Speaking to a group of welders in Euclid, Ohio, yesterday, President Bush called for an expansion of commercial nuclear power to alleviate America’s dependence on foreign oil. In his speech at Lincoln Electric Co., self-described as the welding capital of the world, Bush focused largely on energy prices and offered a number of solutions, including nuclear:
The United States of America needs to understand that if we truly are concerned about the environment and want to make sure we continue to grow our economy, we’ve got to expand nuclear power. And guess who makes a lot of the products that go into nuclear power plants? You do. So when you hear me talking about making sure that we have electricity at reasonable price, just keep in mind that there are technologies available that make it easy for me to say I am confident nuclear power is safe, because I understand that the products that go into a nuclear power plant are made by some of the finest welders in the United States of America.”
The United States once dominated the nuclear industry. But as the Cold War ended and the nation reacted to the 1979 Three Mile Island incident, the nuclear business all but collapsed. Companies were forced to downsize, transform their business strategies and, in many cases, leave the nuclear industry either by adapting to new markets or by shutting down. What was once one of the most robust markets in the world had gone away. The remaining U.S. companies, in most instances, consolidated around the Navy nuclear program and other government programs. They also focused on decommissioning and maintenance of the existing reactor fleet.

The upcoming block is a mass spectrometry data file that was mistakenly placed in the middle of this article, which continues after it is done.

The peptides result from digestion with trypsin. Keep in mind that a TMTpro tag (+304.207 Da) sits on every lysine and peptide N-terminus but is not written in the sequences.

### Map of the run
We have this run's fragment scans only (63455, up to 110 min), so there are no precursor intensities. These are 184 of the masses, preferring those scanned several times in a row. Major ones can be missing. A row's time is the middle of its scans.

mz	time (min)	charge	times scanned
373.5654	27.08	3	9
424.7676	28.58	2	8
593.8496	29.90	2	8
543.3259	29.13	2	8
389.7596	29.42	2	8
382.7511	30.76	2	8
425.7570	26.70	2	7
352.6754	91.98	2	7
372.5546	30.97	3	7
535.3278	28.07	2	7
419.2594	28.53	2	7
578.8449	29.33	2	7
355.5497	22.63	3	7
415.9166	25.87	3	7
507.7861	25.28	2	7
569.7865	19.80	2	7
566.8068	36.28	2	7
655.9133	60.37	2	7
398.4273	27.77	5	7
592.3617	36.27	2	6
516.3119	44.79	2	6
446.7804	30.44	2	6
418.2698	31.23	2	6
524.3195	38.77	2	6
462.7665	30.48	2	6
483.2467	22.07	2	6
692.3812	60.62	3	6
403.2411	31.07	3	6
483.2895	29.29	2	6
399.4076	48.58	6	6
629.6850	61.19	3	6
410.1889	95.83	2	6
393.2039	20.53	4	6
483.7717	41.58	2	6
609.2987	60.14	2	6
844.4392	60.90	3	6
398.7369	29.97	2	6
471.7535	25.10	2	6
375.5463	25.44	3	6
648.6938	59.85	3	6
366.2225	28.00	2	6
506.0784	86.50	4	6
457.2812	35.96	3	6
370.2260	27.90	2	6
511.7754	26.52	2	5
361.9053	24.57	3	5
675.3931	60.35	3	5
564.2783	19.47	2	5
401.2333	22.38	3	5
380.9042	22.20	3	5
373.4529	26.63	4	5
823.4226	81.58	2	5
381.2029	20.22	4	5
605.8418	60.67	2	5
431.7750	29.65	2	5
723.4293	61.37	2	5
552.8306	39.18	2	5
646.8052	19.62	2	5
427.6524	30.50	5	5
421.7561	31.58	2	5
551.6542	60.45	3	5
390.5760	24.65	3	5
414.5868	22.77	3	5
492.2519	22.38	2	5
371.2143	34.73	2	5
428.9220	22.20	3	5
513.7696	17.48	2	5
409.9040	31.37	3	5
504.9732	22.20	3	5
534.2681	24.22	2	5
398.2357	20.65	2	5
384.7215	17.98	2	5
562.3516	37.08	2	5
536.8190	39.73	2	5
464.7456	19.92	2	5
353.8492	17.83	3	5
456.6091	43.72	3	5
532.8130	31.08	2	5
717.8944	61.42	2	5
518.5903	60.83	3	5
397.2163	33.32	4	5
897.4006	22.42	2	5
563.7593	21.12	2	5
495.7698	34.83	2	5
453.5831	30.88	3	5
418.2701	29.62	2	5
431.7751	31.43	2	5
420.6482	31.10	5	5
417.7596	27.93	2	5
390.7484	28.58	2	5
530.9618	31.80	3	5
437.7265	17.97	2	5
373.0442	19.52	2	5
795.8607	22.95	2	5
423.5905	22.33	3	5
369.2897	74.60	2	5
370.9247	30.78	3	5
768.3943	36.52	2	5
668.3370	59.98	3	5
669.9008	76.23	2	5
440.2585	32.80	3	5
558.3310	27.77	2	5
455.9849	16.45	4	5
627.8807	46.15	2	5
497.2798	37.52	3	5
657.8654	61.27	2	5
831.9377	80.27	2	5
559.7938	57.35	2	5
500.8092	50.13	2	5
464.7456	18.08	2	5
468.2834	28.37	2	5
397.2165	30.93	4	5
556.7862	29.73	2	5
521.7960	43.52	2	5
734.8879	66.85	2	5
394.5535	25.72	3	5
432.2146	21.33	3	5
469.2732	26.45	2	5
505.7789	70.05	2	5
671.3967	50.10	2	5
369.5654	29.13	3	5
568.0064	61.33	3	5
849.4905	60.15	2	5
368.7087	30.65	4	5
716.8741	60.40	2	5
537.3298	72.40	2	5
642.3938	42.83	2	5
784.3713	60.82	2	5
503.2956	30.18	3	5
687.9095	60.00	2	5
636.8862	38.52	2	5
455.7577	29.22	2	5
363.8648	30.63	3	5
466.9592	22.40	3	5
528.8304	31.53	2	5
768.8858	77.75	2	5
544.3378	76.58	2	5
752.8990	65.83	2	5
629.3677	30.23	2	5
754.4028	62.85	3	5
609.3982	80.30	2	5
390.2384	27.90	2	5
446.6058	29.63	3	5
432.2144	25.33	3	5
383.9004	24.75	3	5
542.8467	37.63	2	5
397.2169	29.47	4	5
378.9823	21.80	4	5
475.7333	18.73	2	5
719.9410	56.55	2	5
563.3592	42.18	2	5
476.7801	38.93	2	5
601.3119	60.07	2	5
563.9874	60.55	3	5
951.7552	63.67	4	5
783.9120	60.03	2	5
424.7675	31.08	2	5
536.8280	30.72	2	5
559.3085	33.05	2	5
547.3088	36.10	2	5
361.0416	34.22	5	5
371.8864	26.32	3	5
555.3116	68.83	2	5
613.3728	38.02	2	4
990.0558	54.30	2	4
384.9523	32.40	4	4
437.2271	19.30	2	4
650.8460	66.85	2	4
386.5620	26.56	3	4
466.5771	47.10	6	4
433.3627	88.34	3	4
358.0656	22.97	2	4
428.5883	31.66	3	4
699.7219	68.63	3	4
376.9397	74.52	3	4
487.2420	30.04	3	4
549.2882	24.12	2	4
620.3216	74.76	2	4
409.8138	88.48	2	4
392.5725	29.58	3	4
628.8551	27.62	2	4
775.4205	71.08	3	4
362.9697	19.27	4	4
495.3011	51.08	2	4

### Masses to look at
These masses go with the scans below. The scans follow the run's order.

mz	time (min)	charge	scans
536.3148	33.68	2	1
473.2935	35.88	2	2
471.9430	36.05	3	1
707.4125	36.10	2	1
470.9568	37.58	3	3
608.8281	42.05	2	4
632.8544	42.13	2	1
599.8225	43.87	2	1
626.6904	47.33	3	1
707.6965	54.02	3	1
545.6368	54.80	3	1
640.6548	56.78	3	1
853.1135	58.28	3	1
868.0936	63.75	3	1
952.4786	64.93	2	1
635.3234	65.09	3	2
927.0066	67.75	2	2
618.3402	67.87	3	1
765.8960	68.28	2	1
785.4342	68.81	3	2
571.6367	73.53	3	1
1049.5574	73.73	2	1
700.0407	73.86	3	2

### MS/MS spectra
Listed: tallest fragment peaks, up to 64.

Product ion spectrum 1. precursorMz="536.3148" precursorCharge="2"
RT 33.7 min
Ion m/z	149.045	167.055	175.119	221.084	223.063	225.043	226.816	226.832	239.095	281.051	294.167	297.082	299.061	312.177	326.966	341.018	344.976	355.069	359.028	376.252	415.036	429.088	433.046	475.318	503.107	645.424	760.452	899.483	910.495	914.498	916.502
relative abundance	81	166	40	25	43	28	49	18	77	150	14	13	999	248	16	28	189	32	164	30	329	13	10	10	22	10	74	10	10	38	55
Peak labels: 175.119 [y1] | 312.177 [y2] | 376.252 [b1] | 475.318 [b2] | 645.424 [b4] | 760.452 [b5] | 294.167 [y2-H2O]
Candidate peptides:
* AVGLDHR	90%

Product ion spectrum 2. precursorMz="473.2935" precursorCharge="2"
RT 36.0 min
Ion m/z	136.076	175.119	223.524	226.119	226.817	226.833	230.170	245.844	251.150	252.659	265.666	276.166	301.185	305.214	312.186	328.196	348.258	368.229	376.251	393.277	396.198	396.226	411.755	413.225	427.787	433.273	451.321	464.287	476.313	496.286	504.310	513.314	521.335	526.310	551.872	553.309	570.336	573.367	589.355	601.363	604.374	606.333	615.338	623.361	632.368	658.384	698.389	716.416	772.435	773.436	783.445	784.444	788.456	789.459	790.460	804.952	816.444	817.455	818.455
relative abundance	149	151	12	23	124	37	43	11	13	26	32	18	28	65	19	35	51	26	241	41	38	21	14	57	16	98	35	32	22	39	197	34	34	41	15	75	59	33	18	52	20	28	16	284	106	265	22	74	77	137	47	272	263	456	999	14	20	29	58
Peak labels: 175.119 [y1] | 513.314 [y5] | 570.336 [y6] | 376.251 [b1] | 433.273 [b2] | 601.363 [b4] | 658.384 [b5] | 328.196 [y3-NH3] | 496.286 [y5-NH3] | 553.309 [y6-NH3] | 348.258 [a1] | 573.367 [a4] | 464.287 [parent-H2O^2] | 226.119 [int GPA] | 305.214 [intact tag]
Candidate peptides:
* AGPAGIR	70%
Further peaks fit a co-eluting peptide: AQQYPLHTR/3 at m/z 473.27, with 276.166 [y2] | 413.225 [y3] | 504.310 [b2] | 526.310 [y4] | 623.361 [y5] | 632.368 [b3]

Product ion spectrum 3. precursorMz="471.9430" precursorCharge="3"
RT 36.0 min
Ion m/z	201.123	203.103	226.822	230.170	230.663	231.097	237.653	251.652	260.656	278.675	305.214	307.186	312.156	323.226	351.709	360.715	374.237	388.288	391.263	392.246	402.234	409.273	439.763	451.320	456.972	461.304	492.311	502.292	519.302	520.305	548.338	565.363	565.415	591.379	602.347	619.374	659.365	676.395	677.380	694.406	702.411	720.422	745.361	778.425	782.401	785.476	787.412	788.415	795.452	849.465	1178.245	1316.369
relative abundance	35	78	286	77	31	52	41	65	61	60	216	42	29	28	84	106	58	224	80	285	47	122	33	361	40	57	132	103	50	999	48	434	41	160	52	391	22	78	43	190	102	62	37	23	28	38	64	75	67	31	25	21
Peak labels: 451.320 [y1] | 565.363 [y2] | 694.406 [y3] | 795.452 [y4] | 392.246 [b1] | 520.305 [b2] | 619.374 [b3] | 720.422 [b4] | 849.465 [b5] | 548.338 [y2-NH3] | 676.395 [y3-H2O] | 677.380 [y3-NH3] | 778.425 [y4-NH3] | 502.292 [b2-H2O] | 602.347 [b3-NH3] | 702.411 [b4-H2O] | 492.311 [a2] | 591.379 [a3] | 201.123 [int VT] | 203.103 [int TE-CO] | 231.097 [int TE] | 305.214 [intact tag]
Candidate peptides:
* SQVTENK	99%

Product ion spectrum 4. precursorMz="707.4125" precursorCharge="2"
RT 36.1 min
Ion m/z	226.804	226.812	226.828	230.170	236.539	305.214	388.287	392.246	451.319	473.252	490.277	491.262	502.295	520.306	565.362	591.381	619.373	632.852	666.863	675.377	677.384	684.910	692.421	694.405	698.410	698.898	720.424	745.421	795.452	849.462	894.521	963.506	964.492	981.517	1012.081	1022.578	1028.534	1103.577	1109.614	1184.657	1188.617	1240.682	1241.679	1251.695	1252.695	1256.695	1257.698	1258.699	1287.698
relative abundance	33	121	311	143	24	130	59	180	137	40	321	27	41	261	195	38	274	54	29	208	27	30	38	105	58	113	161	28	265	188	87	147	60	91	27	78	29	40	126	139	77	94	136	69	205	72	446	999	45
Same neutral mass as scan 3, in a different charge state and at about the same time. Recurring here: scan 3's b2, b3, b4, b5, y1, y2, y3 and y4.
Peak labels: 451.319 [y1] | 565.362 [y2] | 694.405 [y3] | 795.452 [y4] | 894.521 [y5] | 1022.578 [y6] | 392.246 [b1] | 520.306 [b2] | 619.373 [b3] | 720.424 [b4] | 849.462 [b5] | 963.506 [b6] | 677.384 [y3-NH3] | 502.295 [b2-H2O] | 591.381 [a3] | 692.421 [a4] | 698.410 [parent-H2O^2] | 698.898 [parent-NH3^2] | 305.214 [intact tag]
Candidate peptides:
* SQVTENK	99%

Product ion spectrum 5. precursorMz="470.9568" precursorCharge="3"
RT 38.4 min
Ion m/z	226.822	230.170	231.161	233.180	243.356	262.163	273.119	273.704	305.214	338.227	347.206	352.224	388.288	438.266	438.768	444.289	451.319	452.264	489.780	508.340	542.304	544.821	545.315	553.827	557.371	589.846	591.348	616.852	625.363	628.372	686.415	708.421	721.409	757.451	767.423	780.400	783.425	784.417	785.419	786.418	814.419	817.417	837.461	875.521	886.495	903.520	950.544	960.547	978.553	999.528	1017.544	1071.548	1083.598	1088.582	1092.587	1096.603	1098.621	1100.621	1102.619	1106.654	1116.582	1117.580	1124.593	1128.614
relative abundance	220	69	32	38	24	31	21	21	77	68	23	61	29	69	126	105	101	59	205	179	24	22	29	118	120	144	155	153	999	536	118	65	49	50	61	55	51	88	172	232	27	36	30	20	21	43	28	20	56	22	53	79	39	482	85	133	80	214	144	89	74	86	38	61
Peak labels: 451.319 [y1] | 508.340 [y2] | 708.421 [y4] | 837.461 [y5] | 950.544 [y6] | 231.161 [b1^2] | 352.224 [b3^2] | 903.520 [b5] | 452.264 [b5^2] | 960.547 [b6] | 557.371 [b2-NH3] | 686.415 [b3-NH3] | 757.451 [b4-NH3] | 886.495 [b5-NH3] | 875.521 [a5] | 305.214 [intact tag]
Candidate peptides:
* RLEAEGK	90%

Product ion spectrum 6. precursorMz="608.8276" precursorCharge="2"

Through all of this, a handful of companies survived and today make up America’s nuclear industrial base. The good news is that this provides a strong foundation on which to rebuild America’s commercial nuclear industry.
The private sector has already begun to respond to the global push toward more nuclear energy. Indeed, those companies investing today will be how our nation depends on in the future when the time comes to build new reactors domestically. Areva, Westinghouse and Curtis-Wright are just few of many companies expanding their capacity in the U.S. Furthermore, recognizing lucrative opportunities, more students are enrolling in America’s nuclear engineering programs. The Heritage Foundation will soon release a paper detailing the industry’s market response to an increased demand for nuclear power.